Aloha teachers: teacher autonomy support promotes Native Hawaiian and Pacific Islander students’ motivation, school belonging, course-taking and math achievement

John Mark Froiland, Mark L. Davison, Frank C. Worrell

Research output: Contribution to journalArticlepeer-review

18 Scopus citations

Abstract

Among 110 Native Hawaiians and Pacific Islanders, teacher autonomy support in 9th grade significantly predicted intrinsic motivation for math in 9th grade as well as math course-taking over the next 2 years, both of which in turn significantly predicted math achievement by 11th grade. In a second model, teacher autonomy support was positively associated with sense of school belonging; however, school belonging did not predict math achievement. Because of the Hawaiian cultural concept of Aloha and the effect of teacher autonomy support on intrinsic motivation, school belonging, math course-taking, and math achievement, researchers may wish to develop interventions for Hawaiian students that focus on elevating intrinsic motivation and belonging via increasing teacher autonomy support. Because Native Hawaiians and most other Pacific Islanders are involuntary minorities, this research may have implications for other involuntary minorities across the world, such as the Buraku in Japan, and the Maori people of New Zealand.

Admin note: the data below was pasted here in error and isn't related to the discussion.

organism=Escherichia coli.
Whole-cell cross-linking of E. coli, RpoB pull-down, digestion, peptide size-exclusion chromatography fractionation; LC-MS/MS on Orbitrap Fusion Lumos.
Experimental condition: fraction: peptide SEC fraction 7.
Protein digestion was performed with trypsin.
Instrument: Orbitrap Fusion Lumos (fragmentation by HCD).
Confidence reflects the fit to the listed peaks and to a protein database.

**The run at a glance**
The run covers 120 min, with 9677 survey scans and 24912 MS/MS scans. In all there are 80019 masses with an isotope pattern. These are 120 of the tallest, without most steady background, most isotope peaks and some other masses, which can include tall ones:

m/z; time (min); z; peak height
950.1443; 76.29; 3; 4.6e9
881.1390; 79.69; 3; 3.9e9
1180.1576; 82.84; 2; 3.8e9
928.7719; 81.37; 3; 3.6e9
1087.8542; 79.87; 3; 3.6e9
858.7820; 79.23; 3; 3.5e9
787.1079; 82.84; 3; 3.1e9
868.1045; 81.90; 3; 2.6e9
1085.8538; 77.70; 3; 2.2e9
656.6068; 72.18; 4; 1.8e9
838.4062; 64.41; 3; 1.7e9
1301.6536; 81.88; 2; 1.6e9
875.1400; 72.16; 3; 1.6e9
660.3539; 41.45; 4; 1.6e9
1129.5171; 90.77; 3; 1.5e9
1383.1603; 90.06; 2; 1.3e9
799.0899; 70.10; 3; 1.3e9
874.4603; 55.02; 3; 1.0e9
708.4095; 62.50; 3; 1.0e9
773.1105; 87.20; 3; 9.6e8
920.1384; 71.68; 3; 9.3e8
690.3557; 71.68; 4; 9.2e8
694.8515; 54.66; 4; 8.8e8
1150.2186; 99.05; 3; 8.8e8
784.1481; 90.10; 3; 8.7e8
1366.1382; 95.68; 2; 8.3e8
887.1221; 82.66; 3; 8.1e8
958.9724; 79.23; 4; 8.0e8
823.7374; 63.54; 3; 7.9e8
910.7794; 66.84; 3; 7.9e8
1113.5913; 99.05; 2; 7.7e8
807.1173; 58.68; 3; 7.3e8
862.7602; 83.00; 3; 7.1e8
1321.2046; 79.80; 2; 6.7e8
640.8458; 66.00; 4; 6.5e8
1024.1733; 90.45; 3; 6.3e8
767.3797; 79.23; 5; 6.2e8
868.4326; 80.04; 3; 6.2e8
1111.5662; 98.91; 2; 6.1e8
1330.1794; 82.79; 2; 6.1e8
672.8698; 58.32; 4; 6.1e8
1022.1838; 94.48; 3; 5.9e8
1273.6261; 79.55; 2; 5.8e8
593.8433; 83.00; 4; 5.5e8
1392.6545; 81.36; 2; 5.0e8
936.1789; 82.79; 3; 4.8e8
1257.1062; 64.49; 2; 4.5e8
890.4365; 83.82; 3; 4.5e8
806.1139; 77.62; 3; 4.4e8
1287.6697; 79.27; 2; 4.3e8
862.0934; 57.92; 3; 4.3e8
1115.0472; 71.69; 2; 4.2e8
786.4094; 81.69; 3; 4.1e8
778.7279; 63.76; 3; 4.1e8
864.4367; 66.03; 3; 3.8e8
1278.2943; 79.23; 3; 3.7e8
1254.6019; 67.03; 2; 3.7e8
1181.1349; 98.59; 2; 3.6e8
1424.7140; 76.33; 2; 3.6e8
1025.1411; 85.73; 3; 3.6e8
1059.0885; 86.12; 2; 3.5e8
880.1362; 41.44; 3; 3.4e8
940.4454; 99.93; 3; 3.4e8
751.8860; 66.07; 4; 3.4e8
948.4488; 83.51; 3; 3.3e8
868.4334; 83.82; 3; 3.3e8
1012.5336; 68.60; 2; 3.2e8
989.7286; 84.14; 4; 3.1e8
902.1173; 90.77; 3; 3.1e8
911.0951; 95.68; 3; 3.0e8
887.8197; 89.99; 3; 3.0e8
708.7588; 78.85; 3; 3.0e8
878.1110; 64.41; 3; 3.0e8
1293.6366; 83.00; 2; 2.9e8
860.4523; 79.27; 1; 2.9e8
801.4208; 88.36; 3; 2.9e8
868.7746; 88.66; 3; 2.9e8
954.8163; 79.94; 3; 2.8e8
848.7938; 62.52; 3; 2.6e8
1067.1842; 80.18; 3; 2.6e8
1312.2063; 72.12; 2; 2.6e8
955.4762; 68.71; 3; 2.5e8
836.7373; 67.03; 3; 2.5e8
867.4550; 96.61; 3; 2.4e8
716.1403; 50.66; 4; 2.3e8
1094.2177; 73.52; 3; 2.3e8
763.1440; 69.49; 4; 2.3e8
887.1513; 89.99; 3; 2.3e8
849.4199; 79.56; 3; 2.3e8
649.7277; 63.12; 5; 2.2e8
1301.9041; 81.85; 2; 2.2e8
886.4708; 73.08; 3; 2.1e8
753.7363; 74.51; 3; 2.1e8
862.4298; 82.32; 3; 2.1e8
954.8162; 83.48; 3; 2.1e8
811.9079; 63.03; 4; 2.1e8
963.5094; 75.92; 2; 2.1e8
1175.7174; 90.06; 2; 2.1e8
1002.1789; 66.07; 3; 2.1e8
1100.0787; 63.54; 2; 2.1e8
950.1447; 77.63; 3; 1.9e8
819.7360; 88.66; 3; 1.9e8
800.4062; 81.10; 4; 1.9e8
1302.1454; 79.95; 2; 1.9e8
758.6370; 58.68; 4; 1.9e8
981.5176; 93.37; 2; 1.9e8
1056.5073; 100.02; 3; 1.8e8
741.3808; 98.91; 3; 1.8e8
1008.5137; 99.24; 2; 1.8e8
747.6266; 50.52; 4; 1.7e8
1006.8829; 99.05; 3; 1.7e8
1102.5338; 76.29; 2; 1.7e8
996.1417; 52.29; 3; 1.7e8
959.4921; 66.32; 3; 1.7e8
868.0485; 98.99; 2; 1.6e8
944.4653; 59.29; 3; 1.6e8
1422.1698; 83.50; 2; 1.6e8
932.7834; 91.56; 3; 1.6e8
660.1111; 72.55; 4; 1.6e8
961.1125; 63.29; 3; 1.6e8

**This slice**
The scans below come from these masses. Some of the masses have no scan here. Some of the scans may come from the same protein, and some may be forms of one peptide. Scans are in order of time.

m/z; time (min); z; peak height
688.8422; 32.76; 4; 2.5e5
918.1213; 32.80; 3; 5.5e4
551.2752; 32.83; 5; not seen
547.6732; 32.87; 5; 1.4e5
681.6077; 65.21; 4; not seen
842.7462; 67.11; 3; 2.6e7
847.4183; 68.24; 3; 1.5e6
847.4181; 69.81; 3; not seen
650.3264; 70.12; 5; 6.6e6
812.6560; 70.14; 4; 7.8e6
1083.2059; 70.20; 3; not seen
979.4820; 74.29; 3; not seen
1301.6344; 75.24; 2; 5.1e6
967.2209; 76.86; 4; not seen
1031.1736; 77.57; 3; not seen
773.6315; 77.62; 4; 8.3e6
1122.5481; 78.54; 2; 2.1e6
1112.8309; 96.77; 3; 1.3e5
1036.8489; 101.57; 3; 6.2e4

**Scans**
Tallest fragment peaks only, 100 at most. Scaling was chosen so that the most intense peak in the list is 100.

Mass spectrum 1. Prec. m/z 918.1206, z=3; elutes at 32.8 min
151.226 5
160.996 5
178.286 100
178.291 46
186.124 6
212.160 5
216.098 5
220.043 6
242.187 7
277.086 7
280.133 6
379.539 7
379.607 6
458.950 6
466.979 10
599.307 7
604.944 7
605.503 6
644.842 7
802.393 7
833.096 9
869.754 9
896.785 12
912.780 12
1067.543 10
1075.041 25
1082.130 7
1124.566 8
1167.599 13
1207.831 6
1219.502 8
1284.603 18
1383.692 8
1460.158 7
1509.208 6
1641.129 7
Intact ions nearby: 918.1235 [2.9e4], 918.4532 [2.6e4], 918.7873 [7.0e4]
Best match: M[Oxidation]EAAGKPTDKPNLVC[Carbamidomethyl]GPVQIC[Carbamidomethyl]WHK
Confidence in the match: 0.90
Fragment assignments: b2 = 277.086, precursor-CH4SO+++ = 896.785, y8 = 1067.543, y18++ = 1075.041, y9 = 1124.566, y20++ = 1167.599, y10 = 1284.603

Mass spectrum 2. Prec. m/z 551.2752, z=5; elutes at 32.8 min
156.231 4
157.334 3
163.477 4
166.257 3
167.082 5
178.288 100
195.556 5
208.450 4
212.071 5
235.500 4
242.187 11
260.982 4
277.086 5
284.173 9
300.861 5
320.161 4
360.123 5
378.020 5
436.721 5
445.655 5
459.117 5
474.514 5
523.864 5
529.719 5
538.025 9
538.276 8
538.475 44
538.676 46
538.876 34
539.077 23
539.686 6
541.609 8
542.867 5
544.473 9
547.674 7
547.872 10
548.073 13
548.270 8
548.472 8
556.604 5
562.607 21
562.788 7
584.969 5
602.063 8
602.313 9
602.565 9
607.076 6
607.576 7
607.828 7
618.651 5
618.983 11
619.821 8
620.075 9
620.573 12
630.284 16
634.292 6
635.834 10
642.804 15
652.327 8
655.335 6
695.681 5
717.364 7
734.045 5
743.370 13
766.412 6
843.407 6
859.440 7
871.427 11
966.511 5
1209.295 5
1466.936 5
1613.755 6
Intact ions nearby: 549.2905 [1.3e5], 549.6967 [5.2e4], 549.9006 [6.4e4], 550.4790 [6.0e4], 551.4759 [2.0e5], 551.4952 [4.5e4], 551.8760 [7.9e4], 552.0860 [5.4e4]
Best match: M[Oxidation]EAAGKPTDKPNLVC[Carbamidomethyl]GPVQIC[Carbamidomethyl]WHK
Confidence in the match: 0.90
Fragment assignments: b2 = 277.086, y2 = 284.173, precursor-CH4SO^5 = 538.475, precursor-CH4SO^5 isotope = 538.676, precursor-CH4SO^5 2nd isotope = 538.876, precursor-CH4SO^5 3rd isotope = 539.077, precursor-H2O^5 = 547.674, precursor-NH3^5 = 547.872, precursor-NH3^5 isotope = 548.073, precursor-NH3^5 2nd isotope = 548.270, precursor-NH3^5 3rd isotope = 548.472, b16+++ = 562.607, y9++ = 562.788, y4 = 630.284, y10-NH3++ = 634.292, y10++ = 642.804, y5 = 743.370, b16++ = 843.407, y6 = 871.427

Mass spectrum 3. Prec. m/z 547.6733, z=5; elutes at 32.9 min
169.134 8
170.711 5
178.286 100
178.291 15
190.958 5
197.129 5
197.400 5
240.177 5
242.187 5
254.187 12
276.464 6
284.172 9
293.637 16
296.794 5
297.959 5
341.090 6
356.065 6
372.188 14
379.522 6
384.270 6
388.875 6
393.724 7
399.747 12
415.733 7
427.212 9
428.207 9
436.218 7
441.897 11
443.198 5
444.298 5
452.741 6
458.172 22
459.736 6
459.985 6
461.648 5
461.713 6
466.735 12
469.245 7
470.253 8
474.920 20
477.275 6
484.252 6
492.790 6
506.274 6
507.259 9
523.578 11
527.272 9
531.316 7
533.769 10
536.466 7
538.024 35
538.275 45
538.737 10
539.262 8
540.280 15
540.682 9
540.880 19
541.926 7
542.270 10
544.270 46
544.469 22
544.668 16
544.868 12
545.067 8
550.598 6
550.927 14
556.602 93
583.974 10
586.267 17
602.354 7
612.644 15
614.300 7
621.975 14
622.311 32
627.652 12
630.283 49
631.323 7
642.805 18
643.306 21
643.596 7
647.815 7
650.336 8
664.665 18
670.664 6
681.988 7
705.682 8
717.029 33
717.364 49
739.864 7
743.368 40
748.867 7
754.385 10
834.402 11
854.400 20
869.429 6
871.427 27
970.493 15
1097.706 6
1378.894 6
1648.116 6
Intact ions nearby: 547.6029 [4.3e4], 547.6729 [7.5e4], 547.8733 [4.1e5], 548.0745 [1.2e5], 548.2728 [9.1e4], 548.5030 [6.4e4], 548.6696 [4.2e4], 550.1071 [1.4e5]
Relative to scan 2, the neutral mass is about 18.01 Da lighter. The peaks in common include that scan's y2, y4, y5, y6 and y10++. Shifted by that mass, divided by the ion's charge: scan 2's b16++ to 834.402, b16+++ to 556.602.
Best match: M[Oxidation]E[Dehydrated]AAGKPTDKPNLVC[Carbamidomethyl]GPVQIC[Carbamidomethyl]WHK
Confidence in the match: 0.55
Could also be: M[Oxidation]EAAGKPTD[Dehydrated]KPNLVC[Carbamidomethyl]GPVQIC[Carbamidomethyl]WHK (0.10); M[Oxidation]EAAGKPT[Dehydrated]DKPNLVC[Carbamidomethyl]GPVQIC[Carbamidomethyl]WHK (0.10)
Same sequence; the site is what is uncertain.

Original languageEnglish (US)
Pages (from-to)879-894
Number of pages16
JournalSocial Psychology of Education
Volume19
Issue number4
DOIs
StatePublished - Dec 1 2016

Keywords

  • Achievement
  • Adolescence
  • Autonomy support
  • Hawaii
  • High school students
  • Interest
  • Intrinsic motivation
  • Involuntary minorities
  • School belonging
  • Teachers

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